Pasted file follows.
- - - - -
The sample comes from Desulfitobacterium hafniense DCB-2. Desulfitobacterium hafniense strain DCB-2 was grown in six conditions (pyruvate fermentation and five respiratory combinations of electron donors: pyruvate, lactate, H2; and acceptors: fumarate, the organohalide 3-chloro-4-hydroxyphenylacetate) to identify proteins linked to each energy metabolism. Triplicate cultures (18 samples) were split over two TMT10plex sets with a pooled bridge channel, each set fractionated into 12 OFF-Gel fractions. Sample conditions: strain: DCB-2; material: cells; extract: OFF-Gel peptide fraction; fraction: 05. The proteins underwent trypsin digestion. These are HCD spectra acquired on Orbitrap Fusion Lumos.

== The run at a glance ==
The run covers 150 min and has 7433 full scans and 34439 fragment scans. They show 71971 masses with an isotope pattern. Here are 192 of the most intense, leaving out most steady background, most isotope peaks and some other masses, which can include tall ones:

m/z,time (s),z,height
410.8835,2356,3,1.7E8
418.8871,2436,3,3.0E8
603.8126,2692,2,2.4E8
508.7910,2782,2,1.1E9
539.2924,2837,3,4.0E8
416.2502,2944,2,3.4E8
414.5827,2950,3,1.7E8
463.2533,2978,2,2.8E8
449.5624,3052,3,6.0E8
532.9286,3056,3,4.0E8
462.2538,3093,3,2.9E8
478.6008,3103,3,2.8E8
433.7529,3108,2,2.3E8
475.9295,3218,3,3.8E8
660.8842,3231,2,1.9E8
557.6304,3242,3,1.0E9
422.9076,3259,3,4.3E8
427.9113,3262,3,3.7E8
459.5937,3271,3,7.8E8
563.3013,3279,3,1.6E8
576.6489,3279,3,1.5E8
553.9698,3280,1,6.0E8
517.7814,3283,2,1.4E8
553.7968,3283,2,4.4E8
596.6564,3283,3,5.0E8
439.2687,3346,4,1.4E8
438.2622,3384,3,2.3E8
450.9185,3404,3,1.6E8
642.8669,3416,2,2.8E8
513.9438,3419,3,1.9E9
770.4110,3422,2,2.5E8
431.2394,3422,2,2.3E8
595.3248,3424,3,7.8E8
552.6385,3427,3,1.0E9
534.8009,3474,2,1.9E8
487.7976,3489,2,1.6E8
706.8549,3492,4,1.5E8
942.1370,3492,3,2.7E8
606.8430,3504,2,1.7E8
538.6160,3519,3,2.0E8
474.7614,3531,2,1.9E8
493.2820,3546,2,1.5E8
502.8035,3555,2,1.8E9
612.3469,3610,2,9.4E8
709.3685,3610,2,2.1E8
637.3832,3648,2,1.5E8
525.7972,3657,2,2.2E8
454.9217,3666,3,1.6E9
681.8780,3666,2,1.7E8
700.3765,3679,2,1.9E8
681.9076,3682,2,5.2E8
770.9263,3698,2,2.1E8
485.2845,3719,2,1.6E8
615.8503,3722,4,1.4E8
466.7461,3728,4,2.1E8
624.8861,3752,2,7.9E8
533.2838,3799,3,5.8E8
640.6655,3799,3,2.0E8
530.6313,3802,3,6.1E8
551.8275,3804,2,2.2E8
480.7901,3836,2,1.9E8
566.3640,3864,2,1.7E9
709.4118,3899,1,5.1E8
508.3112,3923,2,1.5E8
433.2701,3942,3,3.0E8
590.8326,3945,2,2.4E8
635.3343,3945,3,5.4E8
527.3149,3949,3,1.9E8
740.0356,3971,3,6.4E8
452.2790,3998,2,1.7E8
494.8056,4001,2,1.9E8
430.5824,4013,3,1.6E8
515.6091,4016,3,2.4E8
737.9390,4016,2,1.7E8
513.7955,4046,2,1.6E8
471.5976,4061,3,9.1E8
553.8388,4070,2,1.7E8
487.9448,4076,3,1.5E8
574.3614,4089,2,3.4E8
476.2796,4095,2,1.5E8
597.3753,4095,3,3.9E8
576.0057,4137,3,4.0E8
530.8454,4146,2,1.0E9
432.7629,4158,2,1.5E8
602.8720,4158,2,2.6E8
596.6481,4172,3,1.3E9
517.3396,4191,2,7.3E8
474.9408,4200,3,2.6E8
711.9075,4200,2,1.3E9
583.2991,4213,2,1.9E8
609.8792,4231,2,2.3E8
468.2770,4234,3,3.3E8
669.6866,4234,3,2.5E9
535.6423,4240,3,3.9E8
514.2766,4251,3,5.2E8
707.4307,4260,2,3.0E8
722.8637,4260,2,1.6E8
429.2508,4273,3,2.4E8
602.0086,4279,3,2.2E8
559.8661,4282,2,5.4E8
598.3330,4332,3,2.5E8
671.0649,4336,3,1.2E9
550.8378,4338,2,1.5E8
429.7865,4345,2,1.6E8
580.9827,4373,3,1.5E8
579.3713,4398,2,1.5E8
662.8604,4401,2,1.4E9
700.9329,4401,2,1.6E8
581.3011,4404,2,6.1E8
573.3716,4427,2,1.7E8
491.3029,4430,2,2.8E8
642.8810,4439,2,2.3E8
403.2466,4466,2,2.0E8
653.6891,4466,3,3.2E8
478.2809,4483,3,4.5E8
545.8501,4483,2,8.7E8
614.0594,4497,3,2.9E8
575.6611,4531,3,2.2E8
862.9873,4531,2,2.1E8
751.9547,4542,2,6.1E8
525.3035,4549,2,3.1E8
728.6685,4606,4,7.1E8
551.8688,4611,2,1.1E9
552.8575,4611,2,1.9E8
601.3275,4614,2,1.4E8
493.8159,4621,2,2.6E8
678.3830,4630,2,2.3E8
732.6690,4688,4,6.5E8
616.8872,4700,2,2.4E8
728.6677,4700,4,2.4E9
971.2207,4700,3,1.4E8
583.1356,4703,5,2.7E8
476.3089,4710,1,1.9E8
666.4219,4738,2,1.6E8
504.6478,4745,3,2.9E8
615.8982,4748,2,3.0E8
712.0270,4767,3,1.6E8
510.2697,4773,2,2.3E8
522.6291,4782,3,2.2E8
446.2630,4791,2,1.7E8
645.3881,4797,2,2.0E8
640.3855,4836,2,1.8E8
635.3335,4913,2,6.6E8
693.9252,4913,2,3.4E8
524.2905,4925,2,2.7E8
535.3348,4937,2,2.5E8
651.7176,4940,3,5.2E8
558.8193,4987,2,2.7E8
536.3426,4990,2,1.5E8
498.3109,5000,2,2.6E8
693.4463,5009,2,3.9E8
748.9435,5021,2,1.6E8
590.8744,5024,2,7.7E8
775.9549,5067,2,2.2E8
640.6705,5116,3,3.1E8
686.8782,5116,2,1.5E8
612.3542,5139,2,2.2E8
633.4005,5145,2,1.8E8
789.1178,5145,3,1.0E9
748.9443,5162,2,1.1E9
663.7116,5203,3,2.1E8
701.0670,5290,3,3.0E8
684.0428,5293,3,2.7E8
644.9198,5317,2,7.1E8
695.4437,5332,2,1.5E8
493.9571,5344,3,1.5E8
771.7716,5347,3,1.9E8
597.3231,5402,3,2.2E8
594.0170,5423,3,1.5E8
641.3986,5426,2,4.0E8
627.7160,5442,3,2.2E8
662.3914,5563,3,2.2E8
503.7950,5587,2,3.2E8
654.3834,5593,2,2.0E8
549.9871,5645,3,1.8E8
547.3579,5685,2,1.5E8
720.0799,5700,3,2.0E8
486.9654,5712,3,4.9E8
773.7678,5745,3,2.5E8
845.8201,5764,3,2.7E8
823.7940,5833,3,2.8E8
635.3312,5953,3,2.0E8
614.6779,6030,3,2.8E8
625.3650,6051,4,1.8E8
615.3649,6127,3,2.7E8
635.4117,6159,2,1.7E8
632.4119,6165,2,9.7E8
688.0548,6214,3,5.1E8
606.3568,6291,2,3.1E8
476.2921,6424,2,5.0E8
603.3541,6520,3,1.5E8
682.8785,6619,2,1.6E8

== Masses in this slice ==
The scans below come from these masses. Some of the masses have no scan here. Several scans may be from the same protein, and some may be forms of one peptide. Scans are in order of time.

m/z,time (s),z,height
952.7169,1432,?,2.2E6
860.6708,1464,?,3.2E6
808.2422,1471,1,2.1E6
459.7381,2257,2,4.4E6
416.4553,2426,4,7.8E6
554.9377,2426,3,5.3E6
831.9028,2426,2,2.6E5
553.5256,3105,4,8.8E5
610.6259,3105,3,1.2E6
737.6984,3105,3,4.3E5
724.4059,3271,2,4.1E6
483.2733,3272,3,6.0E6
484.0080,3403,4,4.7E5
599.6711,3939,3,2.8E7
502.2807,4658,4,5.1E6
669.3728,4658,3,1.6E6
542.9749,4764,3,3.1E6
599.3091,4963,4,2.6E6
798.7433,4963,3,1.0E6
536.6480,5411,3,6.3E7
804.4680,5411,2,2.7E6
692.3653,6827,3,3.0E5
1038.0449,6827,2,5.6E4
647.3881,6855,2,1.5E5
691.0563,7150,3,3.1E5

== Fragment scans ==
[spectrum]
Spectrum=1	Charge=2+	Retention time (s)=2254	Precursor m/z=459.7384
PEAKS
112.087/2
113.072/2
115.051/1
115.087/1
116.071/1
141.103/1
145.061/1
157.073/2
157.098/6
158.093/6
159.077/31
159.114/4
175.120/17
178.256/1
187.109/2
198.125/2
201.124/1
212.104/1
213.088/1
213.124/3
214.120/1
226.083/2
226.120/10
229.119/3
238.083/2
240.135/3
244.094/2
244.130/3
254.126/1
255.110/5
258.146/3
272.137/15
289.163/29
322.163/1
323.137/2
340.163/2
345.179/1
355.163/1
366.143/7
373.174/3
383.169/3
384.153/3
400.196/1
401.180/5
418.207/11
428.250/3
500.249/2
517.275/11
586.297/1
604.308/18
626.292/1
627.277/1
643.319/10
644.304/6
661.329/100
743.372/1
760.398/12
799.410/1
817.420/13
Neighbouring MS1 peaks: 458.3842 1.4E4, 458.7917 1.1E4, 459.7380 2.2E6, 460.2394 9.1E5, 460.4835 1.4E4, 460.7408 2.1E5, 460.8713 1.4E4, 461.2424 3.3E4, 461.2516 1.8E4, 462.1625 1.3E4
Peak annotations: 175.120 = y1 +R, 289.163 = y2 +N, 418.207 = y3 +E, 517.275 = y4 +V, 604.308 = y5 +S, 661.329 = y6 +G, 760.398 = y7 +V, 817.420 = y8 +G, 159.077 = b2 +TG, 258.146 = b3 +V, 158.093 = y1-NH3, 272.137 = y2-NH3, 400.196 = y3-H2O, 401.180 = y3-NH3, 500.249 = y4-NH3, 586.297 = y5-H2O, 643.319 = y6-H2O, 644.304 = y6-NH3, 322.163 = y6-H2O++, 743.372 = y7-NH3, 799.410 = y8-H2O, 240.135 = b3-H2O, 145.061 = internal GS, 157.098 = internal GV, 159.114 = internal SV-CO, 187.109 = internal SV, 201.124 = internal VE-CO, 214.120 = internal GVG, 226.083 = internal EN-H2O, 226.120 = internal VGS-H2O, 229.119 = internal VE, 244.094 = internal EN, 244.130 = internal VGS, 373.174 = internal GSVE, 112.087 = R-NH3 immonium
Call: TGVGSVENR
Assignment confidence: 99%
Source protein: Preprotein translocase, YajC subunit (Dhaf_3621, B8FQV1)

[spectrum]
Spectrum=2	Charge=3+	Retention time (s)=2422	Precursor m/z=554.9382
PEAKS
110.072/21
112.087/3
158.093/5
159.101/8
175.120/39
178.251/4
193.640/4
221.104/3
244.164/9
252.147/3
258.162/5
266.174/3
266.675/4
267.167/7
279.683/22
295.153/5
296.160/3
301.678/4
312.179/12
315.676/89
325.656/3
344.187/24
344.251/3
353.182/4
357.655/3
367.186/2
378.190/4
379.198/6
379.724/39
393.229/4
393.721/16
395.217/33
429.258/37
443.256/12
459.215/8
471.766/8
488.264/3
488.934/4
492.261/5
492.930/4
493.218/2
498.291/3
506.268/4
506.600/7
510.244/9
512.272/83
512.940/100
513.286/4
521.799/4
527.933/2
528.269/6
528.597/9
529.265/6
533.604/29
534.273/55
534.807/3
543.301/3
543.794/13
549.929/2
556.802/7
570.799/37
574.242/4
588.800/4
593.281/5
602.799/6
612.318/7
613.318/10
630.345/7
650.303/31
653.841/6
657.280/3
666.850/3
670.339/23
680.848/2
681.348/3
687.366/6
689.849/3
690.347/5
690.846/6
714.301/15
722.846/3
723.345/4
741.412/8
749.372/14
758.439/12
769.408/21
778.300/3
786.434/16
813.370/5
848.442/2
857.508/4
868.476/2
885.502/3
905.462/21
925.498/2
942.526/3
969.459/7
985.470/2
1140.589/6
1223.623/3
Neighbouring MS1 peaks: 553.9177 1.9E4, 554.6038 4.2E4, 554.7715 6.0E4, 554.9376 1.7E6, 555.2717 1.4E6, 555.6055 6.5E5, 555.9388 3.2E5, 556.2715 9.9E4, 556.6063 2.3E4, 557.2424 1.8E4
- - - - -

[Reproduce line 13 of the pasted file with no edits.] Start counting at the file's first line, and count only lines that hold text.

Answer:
449.5624,3052,3,6.0E8